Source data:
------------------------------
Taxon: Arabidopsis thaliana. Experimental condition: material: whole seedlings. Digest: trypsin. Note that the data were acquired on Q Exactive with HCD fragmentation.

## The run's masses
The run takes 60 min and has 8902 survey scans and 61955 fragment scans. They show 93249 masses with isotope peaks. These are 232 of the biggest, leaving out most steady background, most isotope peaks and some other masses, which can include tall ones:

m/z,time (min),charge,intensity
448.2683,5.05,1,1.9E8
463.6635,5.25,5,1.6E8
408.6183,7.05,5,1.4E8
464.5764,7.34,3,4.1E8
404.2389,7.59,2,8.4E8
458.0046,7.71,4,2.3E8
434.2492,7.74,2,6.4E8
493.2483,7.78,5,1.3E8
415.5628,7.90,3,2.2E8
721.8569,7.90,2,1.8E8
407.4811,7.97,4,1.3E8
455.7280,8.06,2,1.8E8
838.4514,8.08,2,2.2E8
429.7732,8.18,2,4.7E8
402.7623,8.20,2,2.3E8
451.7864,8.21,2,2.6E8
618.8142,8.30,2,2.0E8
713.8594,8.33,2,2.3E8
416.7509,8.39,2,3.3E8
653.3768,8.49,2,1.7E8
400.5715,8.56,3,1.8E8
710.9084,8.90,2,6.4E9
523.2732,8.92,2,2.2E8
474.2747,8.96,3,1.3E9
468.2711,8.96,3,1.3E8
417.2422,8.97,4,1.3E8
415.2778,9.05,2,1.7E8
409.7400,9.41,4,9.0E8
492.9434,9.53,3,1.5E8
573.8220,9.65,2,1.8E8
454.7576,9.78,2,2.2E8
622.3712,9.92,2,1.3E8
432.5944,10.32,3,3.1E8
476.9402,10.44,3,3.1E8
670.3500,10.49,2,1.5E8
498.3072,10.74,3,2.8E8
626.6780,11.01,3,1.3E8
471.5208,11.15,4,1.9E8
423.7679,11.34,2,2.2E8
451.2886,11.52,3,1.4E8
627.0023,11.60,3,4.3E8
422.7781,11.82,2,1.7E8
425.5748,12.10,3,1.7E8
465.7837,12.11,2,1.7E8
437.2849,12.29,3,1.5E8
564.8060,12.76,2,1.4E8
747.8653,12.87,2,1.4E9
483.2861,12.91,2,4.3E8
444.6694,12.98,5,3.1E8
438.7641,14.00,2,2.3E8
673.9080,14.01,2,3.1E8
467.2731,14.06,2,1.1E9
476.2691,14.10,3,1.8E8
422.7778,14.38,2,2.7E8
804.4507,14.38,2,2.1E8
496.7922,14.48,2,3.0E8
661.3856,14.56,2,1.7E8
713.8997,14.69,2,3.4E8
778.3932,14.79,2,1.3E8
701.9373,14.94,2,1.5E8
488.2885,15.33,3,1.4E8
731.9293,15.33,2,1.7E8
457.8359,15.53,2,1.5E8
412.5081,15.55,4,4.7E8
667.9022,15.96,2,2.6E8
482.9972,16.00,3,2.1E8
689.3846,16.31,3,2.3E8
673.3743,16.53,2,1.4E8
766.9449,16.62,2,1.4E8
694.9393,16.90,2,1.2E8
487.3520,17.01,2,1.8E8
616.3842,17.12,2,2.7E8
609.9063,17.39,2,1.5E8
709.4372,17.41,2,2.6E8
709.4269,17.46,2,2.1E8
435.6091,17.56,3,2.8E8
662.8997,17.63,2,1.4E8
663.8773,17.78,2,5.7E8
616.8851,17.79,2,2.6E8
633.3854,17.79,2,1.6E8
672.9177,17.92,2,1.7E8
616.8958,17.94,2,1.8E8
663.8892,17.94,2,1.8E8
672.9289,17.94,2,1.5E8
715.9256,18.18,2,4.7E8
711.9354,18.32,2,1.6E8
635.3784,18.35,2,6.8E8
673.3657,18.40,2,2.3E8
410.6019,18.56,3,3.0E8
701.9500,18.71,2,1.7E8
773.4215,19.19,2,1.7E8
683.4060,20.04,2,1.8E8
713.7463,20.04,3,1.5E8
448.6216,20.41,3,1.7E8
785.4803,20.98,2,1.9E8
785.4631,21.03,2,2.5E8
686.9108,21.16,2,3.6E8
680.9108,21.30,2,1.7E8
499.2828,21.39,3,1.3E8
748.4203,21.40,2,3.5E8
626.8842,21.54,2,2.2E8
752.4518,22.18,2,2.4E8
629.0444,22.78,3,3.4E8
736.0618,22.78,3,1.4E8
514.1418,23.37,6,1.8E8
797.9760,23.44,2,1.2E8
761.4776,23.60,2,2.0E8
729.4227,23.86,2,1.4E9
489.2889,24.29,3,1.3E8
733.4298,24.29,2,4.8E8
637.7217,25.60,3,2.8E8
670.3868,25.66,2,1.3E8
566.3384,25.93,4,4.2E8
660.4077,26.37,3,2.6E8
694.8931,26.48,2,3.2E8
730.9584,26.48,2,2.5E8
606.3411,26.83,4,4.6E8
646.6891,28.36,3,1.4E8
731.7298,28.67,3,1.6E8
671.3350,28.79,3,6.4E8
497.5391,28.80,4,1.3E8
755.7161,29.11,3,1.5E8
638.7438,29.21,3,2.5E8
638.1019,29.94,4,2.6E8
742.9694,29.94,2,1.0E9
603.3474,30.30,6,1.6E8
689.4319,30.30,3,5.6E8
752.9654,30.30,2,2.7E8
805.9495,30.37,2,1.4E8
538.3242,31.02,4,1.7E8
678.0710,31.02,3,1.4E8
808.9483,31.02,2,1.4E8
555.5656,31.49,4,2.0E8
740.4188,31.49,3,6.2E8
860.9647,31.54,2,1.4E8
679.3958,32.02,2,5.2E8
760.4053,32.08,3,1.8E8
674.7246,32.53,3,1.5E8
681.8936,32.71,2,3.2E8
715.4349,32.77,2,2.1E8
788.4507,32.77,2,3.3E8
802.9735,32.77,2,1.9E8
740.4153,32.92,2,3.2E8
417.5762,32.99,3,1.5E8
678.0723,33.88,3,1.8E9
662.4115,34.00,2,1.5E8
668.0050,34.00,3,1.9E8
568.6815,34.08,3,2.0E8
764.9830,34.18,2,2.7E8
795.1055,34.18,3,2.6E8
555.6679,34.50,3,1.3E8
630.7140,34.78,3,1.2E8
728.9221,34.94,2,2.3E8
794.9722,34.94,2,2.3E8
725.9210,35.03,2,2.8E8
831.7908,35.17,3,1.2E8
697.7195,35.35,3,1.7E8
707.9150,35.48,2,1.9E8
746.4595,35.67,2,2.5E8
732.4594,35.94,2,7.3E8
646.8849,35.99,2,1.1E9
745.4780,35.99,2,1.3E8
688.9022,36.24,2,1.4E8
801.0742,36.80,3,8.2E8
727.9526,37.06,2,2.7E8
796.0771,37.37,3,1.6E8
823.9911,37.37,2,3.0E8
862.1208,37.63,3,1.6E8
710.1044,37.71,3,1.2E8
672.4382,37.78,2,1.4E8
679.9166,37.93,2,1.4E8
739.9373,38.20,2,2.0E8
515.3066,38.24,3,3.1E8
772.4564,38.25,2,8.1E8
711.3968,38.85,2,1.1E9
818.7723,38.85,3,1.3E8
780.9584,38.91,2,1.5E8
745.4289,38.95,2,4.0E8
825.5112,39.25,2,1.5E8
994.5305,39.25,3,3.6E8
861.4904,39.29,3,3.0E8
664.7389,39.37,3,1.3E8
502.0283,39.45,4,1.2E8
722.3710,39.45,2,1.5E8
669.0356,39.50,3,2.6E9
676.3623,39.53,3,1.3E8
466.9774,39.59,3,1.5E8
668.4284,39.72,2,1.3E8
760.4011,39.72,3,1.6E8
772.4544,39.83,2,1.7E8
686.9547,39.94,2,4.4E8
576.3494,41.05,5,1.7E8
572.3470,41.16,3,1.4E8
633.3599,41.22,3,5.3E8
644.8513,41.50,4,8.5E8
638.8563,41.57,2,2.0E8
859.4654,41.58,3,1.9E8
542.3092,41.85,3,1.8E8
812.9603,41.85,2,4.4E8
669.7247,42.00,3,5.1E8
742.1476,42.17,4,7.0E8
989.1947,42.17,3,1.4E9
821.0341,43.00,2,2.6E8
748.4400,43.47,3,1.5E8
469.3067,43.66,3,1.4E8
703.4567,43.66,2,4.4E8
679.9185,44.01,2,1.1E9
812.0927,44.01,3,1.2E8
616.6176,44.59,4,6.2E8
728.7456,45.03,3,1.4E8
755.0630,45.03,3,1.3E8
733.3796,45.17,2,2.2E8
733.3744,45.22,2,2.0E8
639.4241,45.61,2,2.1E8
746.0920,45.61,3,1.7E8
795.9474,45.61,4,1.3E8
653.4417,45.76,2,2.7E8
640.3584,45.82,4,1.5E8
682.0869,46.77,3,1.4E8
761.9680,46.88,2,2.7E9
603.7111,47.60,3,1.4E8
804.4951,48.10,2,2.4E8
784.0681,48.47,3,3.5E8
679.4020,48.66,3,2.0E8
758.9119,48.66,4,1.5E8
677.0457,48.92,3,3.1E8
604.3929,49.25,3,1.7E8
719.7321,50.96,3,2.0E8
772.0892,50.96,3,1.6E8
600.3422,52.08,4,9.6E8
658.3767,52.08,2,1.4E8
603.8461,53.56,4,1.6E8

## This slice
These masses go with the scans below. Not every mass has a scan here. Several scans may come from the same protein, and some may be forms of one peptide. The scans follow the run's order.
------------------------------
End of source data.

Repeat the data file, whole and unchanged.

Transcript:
Taxon: Arabidopsis thaliana. Experimental condition: material: whole seedlings. Digest: trypsin. Note that the data were acquired on Q Exactive with HCD fragmentation.

## The run's masses
The run takes 60 min and has 8902 survey scans and 61955 fragment scans. They show 93249 masses with isotope peaks. These are 232 of the biggest, leaving out most steady background, most isotope peaks and some other masses, which can include tall ones:

m/z,time (min),charge,intensity
448.2683,5.05,1,1.9E8
463.6635,5.25,5,1.6E8
408.6183,7.05,5,1.4E8
464.5764,7.34,3,4.1E8
404.2389,7.59,2,8.4E8
458.0046,7.71,4,2.3E8
434.2492,7.74,2,6.4E8
493.2483,7.78,5,1.3E8
415.5628,7.90,3,2.2E8
721.8569,7.90,2,1.8E8
407.4811,7.97,4,1.3E8
455.7280,8.06,2,1.8E8
838.4514,8.08,2,2.2E8
429.7732,8.18,2,4.7E8
402.7623,8.20,2,2.3E8
451.7864,8.21,2,2.6E8
618.8142,8.30,2,2.0E8
713.8594,8.33,2,2.3E8
416.7509,8.39,2,3.3E8
653.3768,8.49,2,1.7E8
400.5715,8.56,3,1.8E8
710.9084,8.90,2,6.4E9
523.2732,8.92,2,2.2E8
474.2747,8.96,3,1.3E9
468.2711,8.96,3,1.3E8
417.2422,8.97,4,1.3E8
415.2778,9.05,2,1.7E8
409.7400,9.41,4,9.0E8
492.9434,9.53,3,1.5E8
573.8220,9.65,2,1.8E8
454.7576,9.78,2,2.2E8
622.3712,9.92,2,1.3E8
432.5944,10.32,3,3.1E8
476.9402,10.44,3,3.1E8
670.3500,10.49,2,1.5E8
498.3072,10.74,3,2.8E8
626.6780,11.01,3,1.3E8
471.5208,11.15,4,1.9E8
423.7679,11.34,2,2.2E8
451.2886,11.52,3,1.4E8
627.0023,11.60,3,4.3E8
422.7781,11.82,2,1.7E8
425.5748,12.10,3,1.7E8
465.7837,12.11,2,1.7E8
437.2849,12.29,3,1.5E8
564.8060,12.76,2,1.4E8
747.8653,12.87,2,1.4E9
483.2861,12.91,2,4.3E8
444.6694,12.98,5,3.1E8
438.7641,14.00,2,2.3E8
673.9080,14.01,2,3.1E8
467.2731,14.06,2,1.1E9
476.2691,14.10,3,1.8E8
422.7778,14.38,2,2.7E8
804.4507,14.38,2,2.1E8
496.7922,14.48,2,3.0E8
661.3856,14.56,2,1.7E8
713.8997,14.69,2,3.4E8
778.3932,14.79,2,1.3E8
701.9373,14.94,2,1.5E8
488.2885,15.33,3,1.4E8
731.9293,15.33,2,1.7E8
457.8359,15.53,2,1.5E8
412.5081,15.55,4,4.7E8
667.9022,15.96,2,2.6E8
482.9972,16.00,3,2.1E8
689.3846,16.31,3,2.3E8
673.3743,16.53,2,1.4E8
766.9449,16.62,2,1.4E8
694.9393,16.90,2,1.2E8
487.3520,17.01,2,1.8E8
616.3842,17.12,2,2.7E8
609.9063,17.39,2,1.5E8
709.4372,17.41,2,2.6E8
709.4269,17.46,2,2.1E8
435.6091,17.56,3,2.8E8
662.8997,17.63,2,1.4E8
663.8773,17.78,2,5.7E8
616.8851,17.79,2,2.6E8
633.3854,17.79,2,1.6E8
672.9177,17.92,2,1.7E8
616.8958,17.94,2,1.8E8
663.8892,17.94,2,1.8E8
672.9289,17.94,2,1.5E8
715.9256,18.18,2,4.7E8
711.9354,18.32,2,1.6E8
635.3784,18.35,2,6.8E8
673.3657,18.40,2,2.3E8
410.6019,18.56,3,3.0E8
701.9500,18.71,2,1.7E8
773.4215,19.19,2,1.7E8
683.4060,20.04,2,1.8E8
713.7463,20.04,3,1.5E8
448.6216,20.41,3,1.7E8
785.4803,20.98,2,1.9E8
785.4631,21.03,2,2.5E8
686.9108,21.16,2,3.6E8
680.9108,21.30,2,1.7E8
499.2828,21.39,3,1.3E8
748.4203,21.40,2,3.5E8
626.8842,21.54,2,2.2E8
752.4518,22.18,2,2.4E8
629.0444,22.78,3,3.4E8
736.0618,22.78,3,1.4E8
514.1418,23.37,6,1.8E8
797.9760,23.44,2,1.2E8
761.4776,23.60,2,2.0E8
729.4227,23.86,2,1.4E9
489.2889,24.29,3,1.3E8
733.4298,24.29,2,4.8E8
637.7217,25.60,3,2.8E8
670.3868,25.66,2,1.3E8
566.3384,25.93,4,4.2E8
660.4077,26.37,3,2.6E8
694.8931,26.48,2,3.2E8
730.9584,26.48,2,2.5E8
606.3411,26.83,4,4.6E8
646.6891,28.36,3,1.4E8
731.7298,28.67,3,1.6E8
671.3350,28.79,3,6.4E8
497.5391,28.80,4,1.3E8
755.7161,29.11,3,1.5E8
638.7438,29.21,3,2.5E8
638.1019,29.94,4,2.6E8
742.9694,29.94,2,1.0E9
603.3474,30.30,6,1.6E8
689.4319,30.30,3,5.6E8
752.9654,30.30,2,2.7E8
805.9495,30.37,2,1.4E8
538.3242,31.02,4,1.7E8
678.0710,31.02,3,1.4E8
808.9483,31.02,2,1.4E8
555.5656,31.49,4,2.0E8
740.4188,31.49,3,6.2E8
860.9647,31.54,2,1.4E8
679.3958,32.02,2,5.2E8
760.4053,32.08,3,1.8E8
674.7246,32.53,3,1.5E8
681.8936,32.71,2,3.2E8
715.4349,32.77,2,2.1E8
788.4507,32.77,2,3.3E8
802.9735,32.77,2,1.9E8
740.4153,32.92,2,3.2E8
417.5762,32.99,3,1.5E8
678.0723,33.88,3,1.8E9
662.4115,34.00,2,1.5E8
668.0050,34.00,3,1.9E8
568.6815,34.08,3,2.0E8
764.9830,34.18,2,2.7E8
795.1055,34.18,3,2.6E8
555.6679,34.50,3,1.3E8
630.7140,34.78,3,1.2E8
728.9221,34.94,2,2.3E8
794.9722,34.94,2,2.3E8
725.9210,35.03,2,2.8E8
831.7908,35.17,3,1.2E8
697.7195,35.35,3,1.7E8
707.9150,35.48,2,1.9E8
746.4595,35.67,2,2.5E8
732.4594,35.94,2,7.3E8
646.8849,35.99,2,1.1E9
745.4780,35.99,2,1.3E8
688.9022,36.24,2,1.4E8
801.0742,36.80,3,8.2E8
727.9526,37.06,2,2.7E8
796.0771,37.37,3,1.6E8
823.9911,37.37,2,3.0E8
862.1208,37.63,3,1.6E8
710.1044,37.71,3,1.2E8
672.4382,37.78,2,1.4E8
679.9166,37.93,2,1.4E8
739.9373,38.20,2,2.0E8
515.3066,38.24,3,3.1E8
772.4564,38.25,2,8.1E8
711.3968,38.85,2,1.1E9
818.7723,38.85,3,1.3E8
780.9584,38.91,2,1.5E8
745.4289,38.95,2,4.0E8
825.5112,39.25,2,1.5E8
994.5305,39.25,3,3.6E8
861.4904,39.29,3,3.0E8
664.7389,39.37,3,1.3E8
502.0283,39.45,4,1.2E8
722.3710,39.45,2,1.5E8
669.0356,39.50,3,2.6E9
676.3623,39.53,3,1.3E8
466.9774,39.59,3,1.5E8
668.4284,39.72,2,1.3E8
760.4011,39.72,3,1.6E8
772.4544,39.83,2,1.7E8
686.9547,39.94,2,4.4E8
576.3494,41.05,5,1.7E8
572.3470,41.16,3,1.4E8
633.3599,41.22,3,5.3E8
644.8513,41.50,4,8.5E8
638.8563,41.57,2,2.0E8
859.4654,41.58,3,1.9E8
542.3092,41.85,3,1.8E8
812.9603,41.85,2,4.4E8
669.7247,42.00,3,5.1E8
742.1476,42.17,4,7.0E8
989.1947,42.17,3,1.4E9
821.0341,43.00,2,2.6E8
748.4400,43.47,3,1.5E8
469.3067,43.66,3,1.4E8
703.4567,43.66,2,4.4E8
679.9185,44.01,2,1.1E9
812.0927,44.01,3,1.2E8
616.6176,44.59,4,6.2E8
728.7456,45.03,3,1.4E8
755.0630,45.03,3,1.3E8
733.3796,45.17,2,2.2E8
733.3744,45.22,2,2.0E8
639.4241,45.61,2,2.1E8
746.0920,45.61,3,1.7E8
795.9474,45.61,4,1.3E8
653.4417,45.76,2,2.7E8
640.3584,45.82,4,1.5E8
682.0869,46.77,3,1.4E8
761.9680,46.88,2,2.7E9
603.7111,47.60,3,1.4E8
804.4951,48.10,2,2.4E8
784.0681,48.47,3,3.5E8
679.4020,48.66,3,2.0E8
758.9119,48.66,4,1.5E8
677.0457,48.92,3,3.1E8
604.3929,49.25,3,1.7E8
719.7321,50.96,3,2.0E8
772.0892,50.96,3,1.6E8
600.3422,52.08,4,9.6E8
658.3767,52.08,2,1.4E8
603.8461,53.56,4,1.6E8

## This slice
These masses go with the scans below. Not every mass has a scan here. Several scans may come from the same protein, and some may be forms of one peptide. The scans follow the run's order.